HTML5 Reference

So you want to learn about HTML5? You came to the right place.

Notable HTML5 Developers

There are a few people who are worth paying attention to due to the depth of their HTML5 development knowledge, or their ability to make HTML5 more understandable.

Free HTML5 Web Resources

Some of the best sites, blogs, and links I've found for learning HTML5

  • HTML5 Rocks Slides: This entire slide deck is made using HTML5, so it serves as a learning tool and a demo all rolled into one.
  • Dive Into HTML5: Mark Pilgrim is writing an HTML5 book for O'Reilly, and he's got the working draft up for anyone to read. Probably the best free resource available for someone looking to learn.
  • HTML5 Doctor: A blog written by several big names in the HTML5 community, including Bruce Lawson. There are articles written on just about every new HTML5 feature, and new content is added frequently.
  • Bruce Lawson's Blog: A great example of how to use HTML5 markup for a blog. Bruce was kind enough to put up his template for download.
  • HTML5 Shim: The nice little javascript file that will enable HTML5 for IE users. Now hosted on google code for faster load times!
  • HTML5 Outliner: If you want to test the outline that HTML5 generates from your sectioning elements, here's the tool to do it.
  • WHATWG FAQ: A FAQ about HTML5 from the WHATWG. Sometimes it's nice to get answers right from the horse's mouth.
  • W3C HTML5 Web Developer's Guide: An edited version of the HTML5 spec, intended for web developers, rather than browser manufacturers.
  • Using WAI-ARIA Landmark Roles: Nice explanation of what WAI-ARIA roles line up with HTML5 elements, and why you should use them.
  • HTML5 Browser Support Checklist: These type of browser support charts are notoriously unreliable (for example, they all say that IE6 doesn't support PNG files, but there are many ways to work around this). Still, it's a nice overview of what's well-supported, or to help prove the point that HTML5 is ready to use today.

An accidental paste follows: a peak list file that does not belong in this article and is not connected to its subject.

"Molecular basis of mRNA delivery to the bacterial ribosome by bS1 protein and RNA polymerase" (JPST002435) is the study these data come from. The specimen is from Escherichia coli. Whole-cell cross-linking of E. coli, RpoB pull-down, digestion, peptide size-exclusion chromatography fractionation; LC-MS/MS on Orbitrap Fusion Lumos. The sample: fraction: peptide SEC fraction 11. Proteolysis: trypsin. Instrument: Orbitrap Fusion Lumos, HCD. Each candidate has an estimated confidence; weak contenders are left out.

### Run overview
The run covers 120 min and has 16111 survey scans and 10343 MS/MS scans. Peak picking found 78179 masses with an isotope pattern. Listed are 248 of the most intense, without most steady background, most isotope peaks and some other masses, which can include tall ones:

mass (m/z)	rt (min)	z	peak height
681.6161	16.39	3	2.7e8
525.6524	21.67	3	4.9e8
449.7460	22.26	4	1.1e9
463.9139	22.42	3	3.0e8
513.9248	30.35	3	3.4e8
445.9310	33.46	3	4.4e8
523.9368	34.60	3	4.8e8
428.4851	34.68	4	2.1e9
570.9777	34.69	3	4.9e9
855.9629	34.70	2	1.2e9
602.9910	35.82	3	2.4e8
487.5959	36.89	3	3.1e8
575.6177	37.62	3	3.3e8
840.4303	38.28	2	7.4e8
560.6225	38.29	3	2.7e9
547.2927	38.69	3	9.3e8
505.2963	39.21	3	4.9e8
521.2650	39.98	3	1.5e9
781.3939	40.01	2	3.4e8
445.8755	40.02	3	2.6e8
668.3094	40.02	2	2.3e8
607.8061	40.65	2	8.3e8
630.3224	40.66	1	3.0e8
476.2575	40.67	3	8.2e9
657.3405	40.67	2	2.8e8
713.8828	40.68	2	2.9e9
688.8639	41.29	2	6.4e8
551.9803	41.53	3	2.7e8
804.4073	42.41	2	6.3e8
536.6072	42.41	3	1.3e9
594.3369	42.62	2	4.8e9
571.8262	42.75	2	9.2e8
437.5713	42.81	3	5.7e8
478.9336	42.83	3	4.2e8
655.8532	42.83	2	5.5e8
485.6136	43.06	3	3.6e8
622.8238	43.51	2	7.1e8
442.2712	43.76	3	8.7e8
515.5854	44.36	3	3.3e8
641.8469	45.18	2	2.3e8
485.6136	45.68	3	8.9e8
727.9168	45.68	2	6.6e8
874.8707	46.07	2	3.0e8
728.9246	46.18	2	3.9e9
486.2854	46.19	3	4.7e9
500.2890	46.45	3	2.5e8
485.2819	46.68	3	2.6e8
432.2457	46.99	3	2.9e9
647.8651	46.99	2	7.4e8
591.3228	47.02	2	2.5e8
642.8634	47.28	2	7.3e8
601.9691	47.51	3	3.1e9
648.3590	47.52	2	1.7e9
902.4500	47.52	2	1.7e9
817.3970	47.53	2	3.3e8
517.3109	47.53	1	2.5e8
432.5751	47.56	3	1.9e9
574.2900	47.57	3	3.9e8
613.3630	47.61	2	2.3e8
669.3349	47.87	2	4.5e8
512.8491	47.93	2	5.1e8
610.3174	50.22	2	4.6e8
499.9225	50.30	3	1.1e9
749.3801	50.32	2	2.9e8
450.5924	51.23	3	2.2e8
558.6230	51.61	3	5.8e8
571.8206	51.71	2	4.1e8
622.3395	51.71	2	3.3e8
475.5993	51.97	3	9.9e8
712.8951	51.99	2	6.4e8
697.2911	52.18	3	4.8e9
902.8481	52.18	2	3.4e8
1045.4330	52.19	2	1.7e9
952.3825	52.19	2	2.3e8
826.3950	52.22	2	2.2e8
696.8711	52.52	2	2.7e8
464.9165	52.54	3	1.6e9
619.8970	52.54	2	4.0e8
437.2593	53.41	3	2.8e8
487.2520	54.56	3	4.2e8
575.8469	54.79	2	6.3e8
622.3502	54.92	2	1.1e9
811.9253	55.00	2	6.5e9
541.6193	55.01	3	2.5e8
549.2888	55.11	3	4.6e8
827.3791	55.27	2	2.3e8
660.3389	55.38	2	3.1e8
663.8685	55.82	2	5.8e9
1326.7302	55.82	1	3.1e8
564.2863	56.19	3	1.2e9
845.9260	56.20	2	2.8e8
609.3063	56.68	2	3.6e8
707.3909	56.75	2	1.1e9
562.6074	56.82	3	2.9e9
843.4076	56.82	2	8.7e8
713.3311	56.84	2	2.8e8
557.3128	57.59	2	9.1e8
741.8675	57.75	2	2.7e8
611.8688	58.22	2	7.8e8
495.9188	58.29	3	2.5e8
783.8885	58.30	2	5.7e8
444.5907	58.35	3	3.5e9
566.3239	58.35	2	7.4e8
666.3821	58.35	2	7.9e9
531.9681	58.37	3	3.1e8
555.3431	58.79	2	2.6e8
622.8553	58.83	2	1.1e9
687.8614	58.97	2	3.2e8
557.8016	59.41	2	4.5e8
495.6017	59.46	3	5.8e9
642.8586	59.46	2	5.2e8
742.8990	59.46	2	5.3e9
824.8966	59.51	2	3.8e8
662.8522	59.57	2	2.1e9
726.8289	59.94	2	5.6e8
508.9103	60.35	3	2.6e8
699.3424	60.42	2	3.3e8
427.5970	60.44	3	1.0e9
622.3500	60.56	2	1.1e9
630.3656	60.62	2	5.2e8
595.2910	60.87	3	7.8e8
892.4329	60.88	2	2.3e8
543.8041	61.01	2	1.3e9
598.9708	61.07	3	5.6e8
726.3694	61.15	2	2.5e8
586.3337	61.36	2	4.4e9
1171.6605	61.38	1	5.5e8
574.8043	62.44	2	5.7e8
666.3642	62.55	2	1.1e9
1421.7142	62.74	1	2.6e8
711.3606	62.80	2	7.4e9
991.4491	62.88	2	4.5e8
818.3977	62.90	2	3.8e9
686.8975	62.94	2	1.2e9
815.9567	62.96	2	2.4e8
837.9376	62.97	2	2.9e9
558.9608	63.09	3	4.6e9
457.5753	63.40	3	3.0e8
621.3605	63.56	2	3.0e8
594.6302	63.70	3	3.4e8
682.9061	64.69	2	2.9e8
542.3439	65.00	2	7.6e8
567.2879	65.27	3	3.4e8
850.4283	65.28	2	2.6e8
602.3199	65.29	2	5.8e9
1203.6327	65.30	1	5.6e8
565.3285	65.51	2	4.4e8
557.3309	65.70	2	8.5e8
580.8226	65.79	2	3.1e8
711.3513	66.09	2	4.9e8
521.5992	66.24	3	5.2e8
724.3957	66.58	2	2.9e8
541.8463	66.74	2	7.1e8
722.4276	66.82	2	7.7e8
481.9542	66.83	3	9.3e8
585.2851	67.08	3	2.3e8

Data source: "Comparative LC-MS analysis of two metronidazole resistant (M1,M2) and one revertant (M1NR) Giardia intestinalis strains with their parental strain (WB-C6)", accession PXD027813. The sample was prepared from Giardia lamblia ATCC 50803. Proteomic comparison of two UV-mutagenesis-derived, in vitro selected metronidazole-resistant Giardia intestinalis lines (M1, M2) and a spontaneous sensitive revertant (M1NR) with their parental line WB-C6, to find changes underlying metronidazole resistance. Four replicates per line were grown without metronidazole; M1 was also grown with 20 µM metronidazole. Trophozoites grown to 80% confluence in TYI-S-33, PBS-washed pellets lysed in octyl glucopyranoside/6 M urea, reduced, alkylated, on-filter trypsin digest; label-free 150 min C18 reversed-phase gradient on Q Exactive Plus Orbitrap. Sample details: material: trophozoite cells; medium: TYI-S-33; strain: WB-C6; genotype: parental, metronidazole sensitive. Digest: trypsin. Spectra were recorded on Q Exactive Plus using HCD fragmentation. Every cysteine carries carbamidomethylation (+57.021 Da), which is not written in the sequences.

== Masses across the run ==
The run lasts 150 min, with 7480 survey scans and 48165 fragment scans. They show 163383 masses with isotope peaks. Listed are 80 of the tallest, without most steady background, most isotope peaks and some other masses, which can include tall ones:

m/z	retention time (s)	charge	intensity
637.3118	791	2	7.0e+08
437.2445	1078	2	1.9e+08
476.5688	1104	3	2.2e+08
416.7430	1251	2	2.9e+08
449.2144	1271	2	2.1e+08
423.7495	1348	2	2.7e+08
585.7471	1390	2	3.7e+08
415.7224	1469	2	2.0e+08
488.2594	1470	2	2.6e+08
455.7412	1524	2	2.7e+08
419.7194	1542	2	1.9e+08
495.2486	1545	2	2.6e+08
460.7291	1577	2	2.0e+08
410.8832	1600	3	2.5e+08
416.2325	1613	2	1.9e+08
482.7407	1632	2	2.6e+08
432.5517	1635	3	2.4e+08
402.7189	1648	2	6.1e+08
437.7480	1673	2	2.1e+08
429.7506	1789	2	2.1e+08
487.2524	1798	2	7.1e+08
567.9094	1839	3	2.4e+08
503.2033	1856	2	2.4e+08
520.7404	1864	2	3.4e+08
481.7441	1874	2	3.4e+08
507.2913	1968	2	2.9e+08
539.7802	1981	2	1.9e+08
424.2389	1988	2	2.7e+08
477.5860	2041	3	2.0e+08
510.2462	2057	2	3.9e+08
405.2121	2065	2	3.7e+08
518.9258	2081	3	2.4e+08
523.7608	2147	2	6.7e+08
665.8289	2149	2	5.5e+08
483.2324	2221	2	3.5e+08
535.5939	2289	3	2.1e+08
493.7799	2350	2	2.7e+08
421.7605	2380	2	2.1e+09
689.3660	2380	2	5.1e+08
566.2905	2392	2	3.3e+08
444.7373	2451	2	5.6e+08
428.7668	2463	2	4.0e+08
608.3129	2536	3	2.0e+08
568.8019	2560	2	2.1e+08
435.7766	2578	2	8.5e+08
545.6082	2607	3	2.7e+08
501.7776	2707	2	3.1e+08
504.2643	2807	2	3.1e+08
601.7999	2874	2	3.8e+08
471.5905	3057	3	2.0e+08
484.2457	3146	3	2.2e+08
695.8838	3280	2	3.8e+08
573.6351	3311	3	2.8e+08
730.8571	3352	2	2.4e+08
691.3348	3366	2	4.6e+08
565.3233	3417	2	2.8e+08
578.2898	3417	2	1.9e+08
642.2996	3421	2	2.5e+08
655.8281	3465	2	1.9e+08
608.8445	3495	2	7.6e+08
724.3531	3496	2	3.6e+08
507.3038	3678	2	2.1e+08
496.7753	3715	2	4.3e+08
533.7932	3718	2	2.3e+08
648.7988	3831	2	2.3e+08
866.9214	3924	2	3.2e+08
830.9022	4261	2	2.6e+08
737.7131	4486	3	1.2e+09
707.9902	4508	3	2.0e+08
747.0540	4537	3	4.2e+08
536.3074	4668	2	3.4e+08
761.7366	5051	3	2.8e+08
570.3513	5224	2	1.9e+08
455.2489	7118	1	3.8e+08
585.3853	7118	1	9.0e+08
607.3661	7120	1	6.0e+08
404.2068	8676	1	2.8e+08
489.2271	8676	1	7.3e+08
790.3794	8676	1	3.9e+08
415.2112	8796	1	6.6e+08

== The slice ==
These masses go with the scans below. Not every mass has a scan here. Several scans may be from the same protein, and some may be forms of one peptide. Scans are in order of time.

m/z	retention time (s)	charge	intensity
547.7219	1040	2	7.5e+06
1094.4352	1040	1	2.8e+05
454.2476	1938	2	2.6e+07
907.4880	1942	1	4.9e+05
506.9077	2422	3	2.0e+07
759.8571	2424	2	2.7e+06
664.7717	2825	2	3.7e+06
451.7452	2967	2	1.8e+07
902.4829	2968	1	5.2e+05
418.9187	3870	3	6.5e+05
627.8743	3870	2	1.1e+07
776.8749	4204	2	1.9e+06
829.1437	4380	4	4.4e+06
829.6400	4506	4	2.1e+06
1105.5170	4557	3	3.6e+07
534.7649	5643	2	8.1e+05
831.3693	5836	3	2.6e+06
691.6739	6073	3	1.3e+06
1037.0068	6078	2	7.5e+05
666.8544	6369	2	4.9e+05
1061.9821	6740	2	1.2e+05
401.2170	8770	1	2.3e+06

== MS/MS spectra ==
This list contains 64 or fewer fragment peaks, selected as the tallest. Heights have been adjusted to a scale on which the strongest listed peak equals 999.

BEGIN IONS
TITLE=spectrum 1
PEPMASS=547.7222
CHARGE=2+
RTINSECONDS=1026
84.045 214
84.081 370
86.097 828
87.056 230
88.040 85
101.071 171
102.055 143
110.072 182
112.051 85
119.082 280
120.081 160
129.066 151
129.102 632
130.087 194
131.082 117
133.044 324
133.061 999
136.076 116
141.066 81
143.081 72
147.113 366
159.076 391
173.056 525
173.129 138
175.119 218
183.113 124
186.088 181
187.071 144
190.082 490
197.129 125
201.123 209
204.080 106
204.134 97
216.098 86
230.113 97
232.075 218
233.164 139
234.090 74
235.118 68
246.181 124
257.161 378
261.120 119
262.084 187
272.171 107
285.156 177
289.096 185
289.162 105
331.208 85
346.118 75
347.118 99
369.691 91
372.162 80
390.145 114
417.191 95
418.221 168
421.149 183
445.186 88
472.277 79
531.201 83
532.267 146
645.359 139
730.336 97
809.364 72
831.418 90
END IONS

Books About HTML5

If you don't mind spending some money, these are some of the best books on the subject.

  • HTML5 for Web Designers by Jeremy Keith: The first book published under Zeldman's A Book Apart label, this book should be first on your shopping list for several reasons. First, it's cheap. For only $18, it covers everything you'll need to know to get up and running. Second, it's easy to read -- both because it's short (only 85 pages) and because it's funny and well-written. I cannot recommend this book highly enough.
  • Dive Into HTML5 by Mark Pilgrim: This book was just published by O'Reilly, but you can still read it for free(!) on the website. It's very well-written and an excellent resource. I've read the whole thing online, and plan to pick up a hard copy soon. (amazon)
  • Introducing HTML5 by Bruce Lawson and Remy Sharp: This is an good book, and it only pales slightly in comparison to the other two. One of my objections is simply that the book is printed on incredibly cheap, thin paper, that makes the reading experience slightly tedious. While the other two books strike a more conversational tone, this is more of a reference book. (amazon)

Download the Slides

You can download Scott's slide deck (PDF, 1.4 MB) for reference. This presentation is titled "HTML5 and Drupal Theming" but is a good HTML5 introduction for anyone, not just Drupalers.